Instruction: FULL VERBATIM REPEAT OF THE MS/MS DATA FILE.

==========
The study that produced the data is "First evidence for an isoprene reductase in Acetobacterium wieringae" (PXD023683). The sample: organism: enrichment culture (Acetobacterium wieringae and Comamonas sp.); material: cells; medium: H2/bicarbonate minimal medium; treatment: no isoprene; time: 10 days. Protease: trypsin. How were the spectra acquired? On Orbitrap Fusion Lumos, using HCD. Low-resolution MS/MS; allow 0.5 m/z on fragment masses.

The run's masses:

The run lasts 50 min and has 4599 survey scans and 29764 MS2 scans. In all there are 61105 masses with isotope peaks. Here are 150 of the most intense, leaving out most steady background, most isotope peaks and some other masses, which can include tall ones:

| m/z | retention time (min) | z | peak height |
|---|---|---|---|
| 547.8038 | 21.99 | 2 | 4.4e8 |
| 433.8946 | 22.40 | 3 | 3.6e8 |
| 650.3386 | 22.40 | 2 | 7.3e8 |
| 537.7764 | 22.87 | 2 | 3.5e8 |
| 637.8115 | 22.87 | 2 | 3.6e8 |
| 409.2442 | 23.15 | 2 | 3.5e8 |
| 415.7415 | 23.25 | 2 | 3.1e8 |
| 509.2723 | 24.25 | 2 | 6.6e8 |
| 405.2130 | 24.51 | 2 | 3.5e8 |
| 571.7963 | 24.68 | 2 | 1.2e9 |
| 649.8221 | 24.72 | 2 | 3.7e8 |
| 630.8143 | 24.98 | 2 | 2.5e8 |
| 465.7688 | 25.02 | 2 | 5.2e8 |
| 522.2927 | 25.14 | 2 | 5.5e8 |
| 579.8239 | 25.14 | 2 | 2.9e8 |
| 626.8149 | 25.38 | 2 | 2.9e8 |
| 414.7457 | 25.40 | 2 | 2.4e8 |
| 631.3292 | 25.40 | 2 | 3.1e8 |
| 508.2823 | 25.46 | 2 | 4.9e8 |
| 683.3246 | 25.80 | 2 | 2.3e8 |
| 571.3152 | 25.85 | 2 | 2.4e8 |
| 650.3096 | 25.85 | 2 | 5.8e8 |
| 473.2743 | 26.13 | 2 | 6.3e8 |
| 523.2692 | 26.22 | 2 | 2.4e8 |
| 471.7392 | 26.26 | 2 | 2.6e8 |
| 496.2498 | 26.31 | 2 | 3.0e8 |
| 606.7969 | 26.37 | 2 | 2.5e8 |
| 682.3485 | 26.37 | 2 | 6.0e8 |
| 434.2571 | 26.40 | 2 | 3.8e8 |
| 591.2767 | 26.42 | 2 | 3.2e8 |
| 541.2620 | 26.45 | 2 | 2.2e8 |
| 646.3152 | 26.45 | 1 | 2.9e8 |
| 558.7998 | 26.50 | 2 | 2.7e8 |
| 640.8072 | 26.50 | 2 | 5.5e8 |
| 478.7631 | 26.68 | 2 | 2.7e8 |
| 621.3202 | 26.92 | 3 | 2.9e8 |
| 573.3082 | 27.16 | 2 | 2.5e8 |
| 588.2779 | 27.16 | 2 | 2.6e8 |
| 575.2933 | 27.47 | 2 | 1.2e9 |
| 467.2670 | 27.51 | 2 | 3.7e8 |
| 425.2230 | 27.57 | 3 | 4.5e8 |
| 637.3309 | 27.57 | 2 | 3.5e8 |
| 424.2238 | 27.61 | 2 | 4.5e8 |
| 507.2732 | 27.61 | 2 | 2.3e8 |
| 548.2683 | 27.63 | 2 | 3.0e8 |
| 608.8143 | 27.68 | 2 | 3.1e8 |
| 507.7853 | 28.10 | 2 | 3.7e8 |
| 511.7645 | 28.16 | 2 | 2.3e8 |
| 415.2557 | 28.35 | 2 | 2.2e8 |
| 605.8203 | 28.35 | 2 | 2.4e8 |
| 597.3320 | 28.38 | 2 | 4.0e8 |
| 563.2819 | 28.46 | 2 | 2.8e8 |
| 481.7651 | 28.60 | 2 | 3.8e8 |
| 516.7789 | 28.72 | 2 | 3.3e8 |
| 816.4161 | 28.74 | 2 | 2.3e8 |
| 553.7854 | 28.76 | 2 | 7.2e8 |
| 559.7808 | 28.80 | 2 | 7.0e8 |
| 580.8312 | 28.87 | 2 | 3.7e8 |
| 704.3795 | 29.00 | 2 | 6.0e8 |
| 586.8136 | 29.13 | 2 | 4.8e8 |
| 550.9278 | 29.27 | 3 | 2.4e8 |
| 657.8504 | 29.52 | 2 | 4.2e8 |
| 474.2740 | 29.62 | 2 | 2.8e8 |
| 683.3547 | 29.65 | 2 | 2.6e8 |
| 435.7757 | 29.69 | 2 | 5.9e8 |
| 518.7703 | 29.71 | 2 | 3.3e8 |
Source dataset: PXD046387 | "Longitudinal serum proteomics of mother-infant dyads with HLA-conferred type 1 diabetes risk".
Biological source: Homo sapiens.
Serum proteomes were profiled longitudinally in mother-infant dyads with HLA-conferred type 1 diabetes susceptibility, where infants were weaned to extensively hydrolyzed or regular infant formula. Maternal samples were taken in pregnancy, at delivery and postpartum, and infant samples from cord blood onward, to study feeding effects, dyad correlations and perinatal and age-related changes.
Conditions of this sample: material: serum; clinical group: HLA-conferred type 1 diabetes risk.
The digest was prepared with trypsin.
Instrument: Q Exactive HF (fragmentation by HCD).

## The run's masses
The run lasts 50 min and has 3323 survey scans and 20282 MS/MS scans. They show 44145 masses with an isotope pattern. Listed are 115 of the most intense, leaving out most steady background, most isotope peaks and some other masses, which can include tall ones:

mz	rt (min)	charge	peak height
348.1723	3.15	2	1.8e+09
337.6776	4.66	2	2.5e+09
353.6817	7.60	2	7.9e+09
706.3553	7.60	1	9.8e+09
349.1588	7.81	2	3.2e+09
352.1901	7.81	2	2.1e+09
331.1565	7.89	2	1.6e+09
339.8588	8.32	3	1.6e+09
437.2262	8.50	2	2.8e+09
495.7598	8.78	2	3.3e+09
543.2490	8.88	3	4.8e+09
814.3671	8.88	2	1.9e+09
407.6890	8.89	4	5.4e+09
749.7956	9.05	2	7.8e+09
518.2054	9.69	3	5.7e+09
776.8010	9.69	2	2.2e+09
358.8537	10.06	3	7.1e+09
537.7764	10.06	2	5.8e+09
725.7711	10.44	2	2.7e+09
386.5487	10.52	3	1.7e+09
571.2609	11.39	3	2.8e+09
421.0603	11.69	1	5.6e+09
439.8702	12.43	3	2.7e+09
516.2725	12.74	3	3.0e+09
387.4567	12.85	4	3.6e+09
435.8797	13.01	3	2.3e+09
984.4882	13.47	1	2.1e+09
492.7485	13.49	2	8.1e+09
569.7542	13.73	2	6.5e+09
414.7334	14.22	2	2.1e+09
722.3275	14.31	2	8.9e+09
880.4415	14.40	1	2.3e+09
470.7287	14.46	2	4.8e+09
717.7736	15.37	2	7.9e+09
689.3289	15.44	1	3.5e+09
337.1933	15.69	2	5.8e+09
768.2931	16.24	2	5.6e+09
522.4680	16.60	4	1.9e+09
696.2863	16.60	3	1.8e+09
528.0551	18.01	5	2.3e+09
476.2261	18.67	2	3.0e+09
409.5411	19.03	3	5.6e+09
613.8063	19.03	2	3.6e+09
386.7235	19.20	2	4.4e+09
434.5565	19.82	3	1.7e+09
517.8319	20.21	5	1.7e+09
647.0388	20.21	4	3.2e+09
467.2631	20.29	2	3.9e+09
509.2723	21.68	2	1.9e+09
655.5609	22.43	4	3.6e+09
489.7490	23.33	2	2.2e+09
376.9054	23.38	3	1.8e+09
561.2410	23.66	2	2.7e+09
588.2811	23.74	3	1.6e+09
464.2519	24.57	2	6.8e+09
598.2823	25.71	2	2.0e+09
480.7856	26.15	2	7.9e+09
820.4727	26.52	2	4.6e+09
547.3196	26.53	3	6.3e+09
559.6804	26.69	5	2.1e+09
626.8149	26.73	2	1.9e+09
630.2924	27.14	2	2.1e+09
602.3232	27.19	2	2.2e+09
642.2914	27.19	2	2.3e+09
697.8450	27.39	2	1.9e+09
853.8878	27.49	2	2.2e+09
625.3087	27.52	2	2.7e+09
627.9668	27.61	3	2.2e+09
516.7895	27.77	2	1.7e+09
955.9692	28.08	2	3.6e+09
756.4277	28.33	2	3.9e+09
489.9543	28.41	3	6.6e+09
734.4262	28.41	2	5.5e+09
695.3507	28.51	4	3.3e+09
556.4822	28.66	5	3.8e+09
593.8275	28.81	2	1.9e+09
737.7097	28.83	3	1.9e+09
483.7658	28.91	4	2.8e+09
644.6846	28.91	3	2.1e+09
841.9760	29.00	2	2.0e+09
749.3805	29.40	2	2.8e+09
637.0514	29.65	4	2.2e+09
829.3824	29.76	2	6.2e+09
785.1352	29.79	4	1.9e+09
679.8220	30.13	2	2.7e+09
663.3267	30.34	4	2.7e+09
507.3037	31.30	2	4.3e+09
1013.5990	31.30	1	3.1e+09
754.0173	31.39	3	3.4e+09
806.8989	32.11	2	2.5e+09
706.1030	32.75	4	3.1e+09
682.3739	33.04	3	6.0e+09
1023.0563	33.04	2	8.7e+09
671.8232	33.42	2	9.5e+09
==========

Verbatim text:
The study that produced the data is "First evidence for an isoprene reductase in Acetobacterium wieringae" (PXD023683). The sample: organism: enrichment culture (Acetobacterium wieringae and Comamonas sp.); material: cells; medium: H2/bicarbonate minimal medium; treatment: no isoprene; time: 10 days. Protease: trypsin. How were the spectra acquired? On Orbitrap Fusion Lumos, using HCD. Low-resolution MS/MS; allow 0.5 m/z on fragment masses.

The run's masses:

The run lasts 50 min and has 4599 survey scans and 29764 MS2 scans. In all there are 61105 masses with isotope peaks. Here are 150 of the most intense, leaving out most steady background, most isotope peaks and some other masses, which can include tall ones:

| m/z | retention time (min) | z | peak height |
|---|---|---|---|
| 547.8038 | 21.99 | 2 | 4.4e8 |
| 433.8946 | 22.40 | 3 | 3.6e8 |
| 650.3386 | 22.40 | 2 | 7.3e8 |
| 537.7764 | 22.87 | 2 | 3.5e8 |
| 637.8115 | 22.87 | 2 | 3.6e8 |
| 409.2442 | 23.15 | 2 | 3.5e8 |
| 415.7415 | 23.25 | 2 | 3.1e8 |
| 509.2723 | 24.25 | 2 | 6.6e8 |
| 405.2130 | 24.51 | 2 | 3.5e8 |
| 571.7963 | 24.68 | 2 | 1.2e9 |
| 649.8221 | 24.72 | 2 | 3.7e8 |
| 630.8143 | 24.98 | 2 | 2.5e8 |
| 465.7688 | 25.02 | 2 | 5.2e8 |
| 522.2927 | 25.14 | 2 | 5.5e8 |
| 579.8239 | 25.14 | 2 | 2.9e8 |
| 626.8149 | 25.38 | 2 | 2.9e8 |
| 414.7457 | 25.40 | 2 | 2.4e8 |
| 631.3292 | 25.40 | 2 | 3.1e8 |
| 508.2823 | 25.46 | 2 | 4.9e8 |
| 683.3246 | 25.80 | 2 | 2.3e8 |
| 571.3152 | 25.85 | 2 | 2.4e8 |
| 650.3096 | 25.85 | 2 | 5.8e8 |
| 473.2743 | 26.13 | 2 | 6.3e8 |
| 523.2692 | 26.22 | 2 | 2.4e8 |
| 471.7392 | 26.26 | 2 | 2.6e8 |
| 496.2498 | 26.31 | 2 | 3.0e8 |
| 606.7969 | 26.37 | 2 | 2.5e8 |
| 682.3485 | 26.37 | 2 | 6.0e8 |
| 434.2571 | 26.40 | 2 | 3.8e8 |
| 591.2767 | 26.42 | 2 | 3.2e8 |
| 541.2620 | 26.45 | 2 | 2.2e8 |
| 646.3152 | 26.45 | 1 | 2.9e8 |
| 558.7998 | 26.50 | 2 | 2.7e8 |
| 640.8072 | 26.50 | 2 | 5.5e8 |
| 478.7631 | 26.68 | 2 | 2.7e8 |
| 621.3202 | 26.92 | 3 | 2.9e8 |
| 573.3082 | 27.16 | 2 | 2.5e8 |
| 588.2779 | 27.16 | 2 | 2.6e8 |
| 575.2933 | 27.47 | 2 | 1.2e9 |
| 467.2670 | 27.51 | 2 | 3.7e8 |
| 425.2230 | 27.57 | 3 | 4.5e8 |
| 637.3309 | 27.57 | 2 | 3.5e8 |
| 424.2238 | 27.61 | 2 | 4.5e8 |
| 507.2732 | 27.61 | 2 | 2.3e8 |
| 548.2683 | 27.63 | 2 | 3.0e8 |
| 608.8143 | 27.68 | 2 | 3.1e8 |
| 507.7853 | 28.10 | 2 | 3.7e8 |
| 511.7645 | 28.16 | 2 | 2.3e8 |
| 415.2557 | 28.35 | 2 | 2.2e8 |
| 605.8203 | 28.35 | 2 | 2.4e8 |
| 597.3320 | 28.38 | 2 | 4.0e8 |
| 563.2819 | 28.46 | 2 | 2.8e8 |
| 481.7651 | 28.60 | 2 | 3.8e8 |
| 516.7789 | 28.72 | 2 | 3.3e8 |
| 816.4161 | 28.74 | 2 | 2.3e8 |
| 553.7854 | 28.76 | 2 | 7.2e8 |
| 559.7808 | 28.80 | 2 | 7.0e8 |
| 580.8312 | 28.87 | 2 | 3.7e8 |
| 704.3795 | 29.00 | 2 | 6.0e8 |
| 586.8136 | 29.13 | 2 | 4.8e8 |
| 550.9278 | 29.27 | 3 | 2.4e8 |
| 657.8504 | 29.52 | 2 | 4.2e8 |
| 474.2740 | 29.62 | 2 | 2.8e8 |
| 683.3547 | 29.65 | 2 | 2.6e8 |
| 435.7757 | 29.69 | 2 | 5.9e8 |
| 518.7703 | 29.71 | 2 | 3.3e8 |
Source dataset: PXD046387 | "Longitudinal serum proteomics of mother-infant dyads with HLA-conferred type 1 diabetes risk".
Biological source: Homo sapiens.
Serum proteomes were profiled longitudinally in mother-infant dyads with HLA-conferred type 1 diabetes susceptibility, where infants were weaned to extensively hydrolyzed or regular infant formula. Maternal samples were taken in pregnancy, at delivery and postpartum, and infant samples from cord blood onward, to study feeding effects, dyad correlations and perinatal and age-related changes.
Conditions of this sample: material: serum; clinical group: HLA-conferred type 1 diabetes risk.
The digest was prepared with trypsin.
Instrument: Q Exactive HF (fragmentation by HCD).

## The run's masses
The run lasts 50 min and has 3323 survey scans and 20282 MS/MS scans. They show 44145 masses with an isotope pattern. Listed are 115 of the most intense, leaving out most steady background, most isotope peaks and some other masses, which can include tall ones:

mz	rt (min)	charge	peak height
348.1723	3.15	2	1.8e+09
337.6776	4.66	2	2.5e+09
353.6817	7.60	2	7.9e+09
706.3553	7.60	1	9.8e+09
349.1588	7.81	2	3.2e+09
352.1901	7.81	2	2.1e+09
331.1565	7.89	2	1.6e+09
339.8588	8.32	3	1.6e+09
437.2262	8.50	2	2.8e+09
495.7598	8.78	2	3.3e+09
543.2490	8.88	3	4.8e+09
814.3671	8.88	2	1.9e+09
407.6890	8.89	4	5.4e+09
749.7956	9.05	2	7.8e+09
518.2054	9.69	3	5.7e+09
776.8010	9.69	2	2.2e+09
358.8537	10.06	3	7.1e+09
537.7764	10.06	2	5.8e+09
725.7711	10.44	2	2.7e+09
386.5487	10.52	3	1.7e+09
571.2609	11.39	3	2.8e+09
421.0603	11.69	1	5.6e+09
439.8702	12.43	3	2.7e+09
516.2725	12.74	3	3.0e+09
387.4567	12.85	4	3.6e+09
435.8797	13.01	3	2.3e+09
984.4882	13.47	1	2.1e+09
492.7485	13.49	2	8.1e+09
569.7542	13.73	2	6.5e+09
414.7334	14.22	2	2.1e+09
722.3275	14.31	2	8.9e+09
880.4415	14.40	1	2.3e+09
470.7287	14.46	2	4.8e+09
717.7736	15.37	2	7.9e+09
689.3289	15.44	1	3.5e+09
337.1933	15.69	2	5.8e+09
768.2931	16.24	2	5.6e+09
522.4680	16.60	4	1.9e+09
696.2863	16.60	3	1.8e+09
528.0551	18.01	5	2.3e+09
476.2261	18.67	2	3.0e+09
409.5411	19.03	3	5.6e+09
613.8063	19.03	2	3.6e+09
386.7235	19.20	2	4.4e+09
434.5565	19.82	3	1.7e+09
517.8319	20.21	5	1.7e+09
647.0388	20.21	4	3.2e+09
467.2631	20.29	2	3.9e+09
509.2723	21.68	2	1.9e+09
655.5609	22.43	4	3.6e+09
489.7490	23.33	2	2.2e+09
376.9054	23.38	3	1.8e+09
561.2410	23.66	2	2.7e+09
588.2811	23.74	3	1.6e+09
464.2519	24.57	2	6.8e+09
598.2823	25.71	2	2.0e+09
480.7856	26.15	2	7.9e+09
820.4727	26.52	2	4.6e+09
547.3196	26.53	3	6.3e+09
559.6804	26.69	5	2.1e+09
626.8149	26.73	2	1.9e+09
630.2924	27.14	2	2.1e+09
602.3232	27.19	2	2.2e+09
642.2914	27.19	2	2.3e+09
697.8450	27.39	2	1.9e+09
853.8878	27.49	2	2.2e+09
625.3087	27.52	2	2.7e+09
627.9668	27.61	3	2.2e+09
516.7895	27.77	2	1.7e+09
955.9692	28.08	2	3.6e+09
756.4277	28.33	2	3.9e+09
489.9543	28.41	3	6.6e+09
734.4262	28.41	2	5.5e+09
695.3507	28.51	4	3.3e+09
556.4822	28.66	5	3.8e+09
593.8275	28.81	2	1.9e+09
737.7097	28.83	3	1.9e+09
483.7658	28.91	4	2.8e+09
644.6846	28.91	3	2.1e+09
841.9760	29.00	2	2.0e+09
749.3805	29.40	2	2.8e+09
637.0514	29.65	4	2.2e+09
829.3824	29.76	2	6.2e+09
785.1352	29.79	4	1.9e+09
679.8220	30.13	2	2.7e+09
663.3267	30.34	4	2.7e+09
507.3037	31.30	2	4.3e+09
1013.5990	31.30	1	3.1e+09
754.0173	31.39	3	3.4e+09
806.8989	32.11	2	2.5e+09
706.1030	32.75	4	3.1e+09
682.3739	33.04	3	6.0e+09
1023.0563	33.04	2	8.7e+09
671.8232	33.42	2	9.5e+09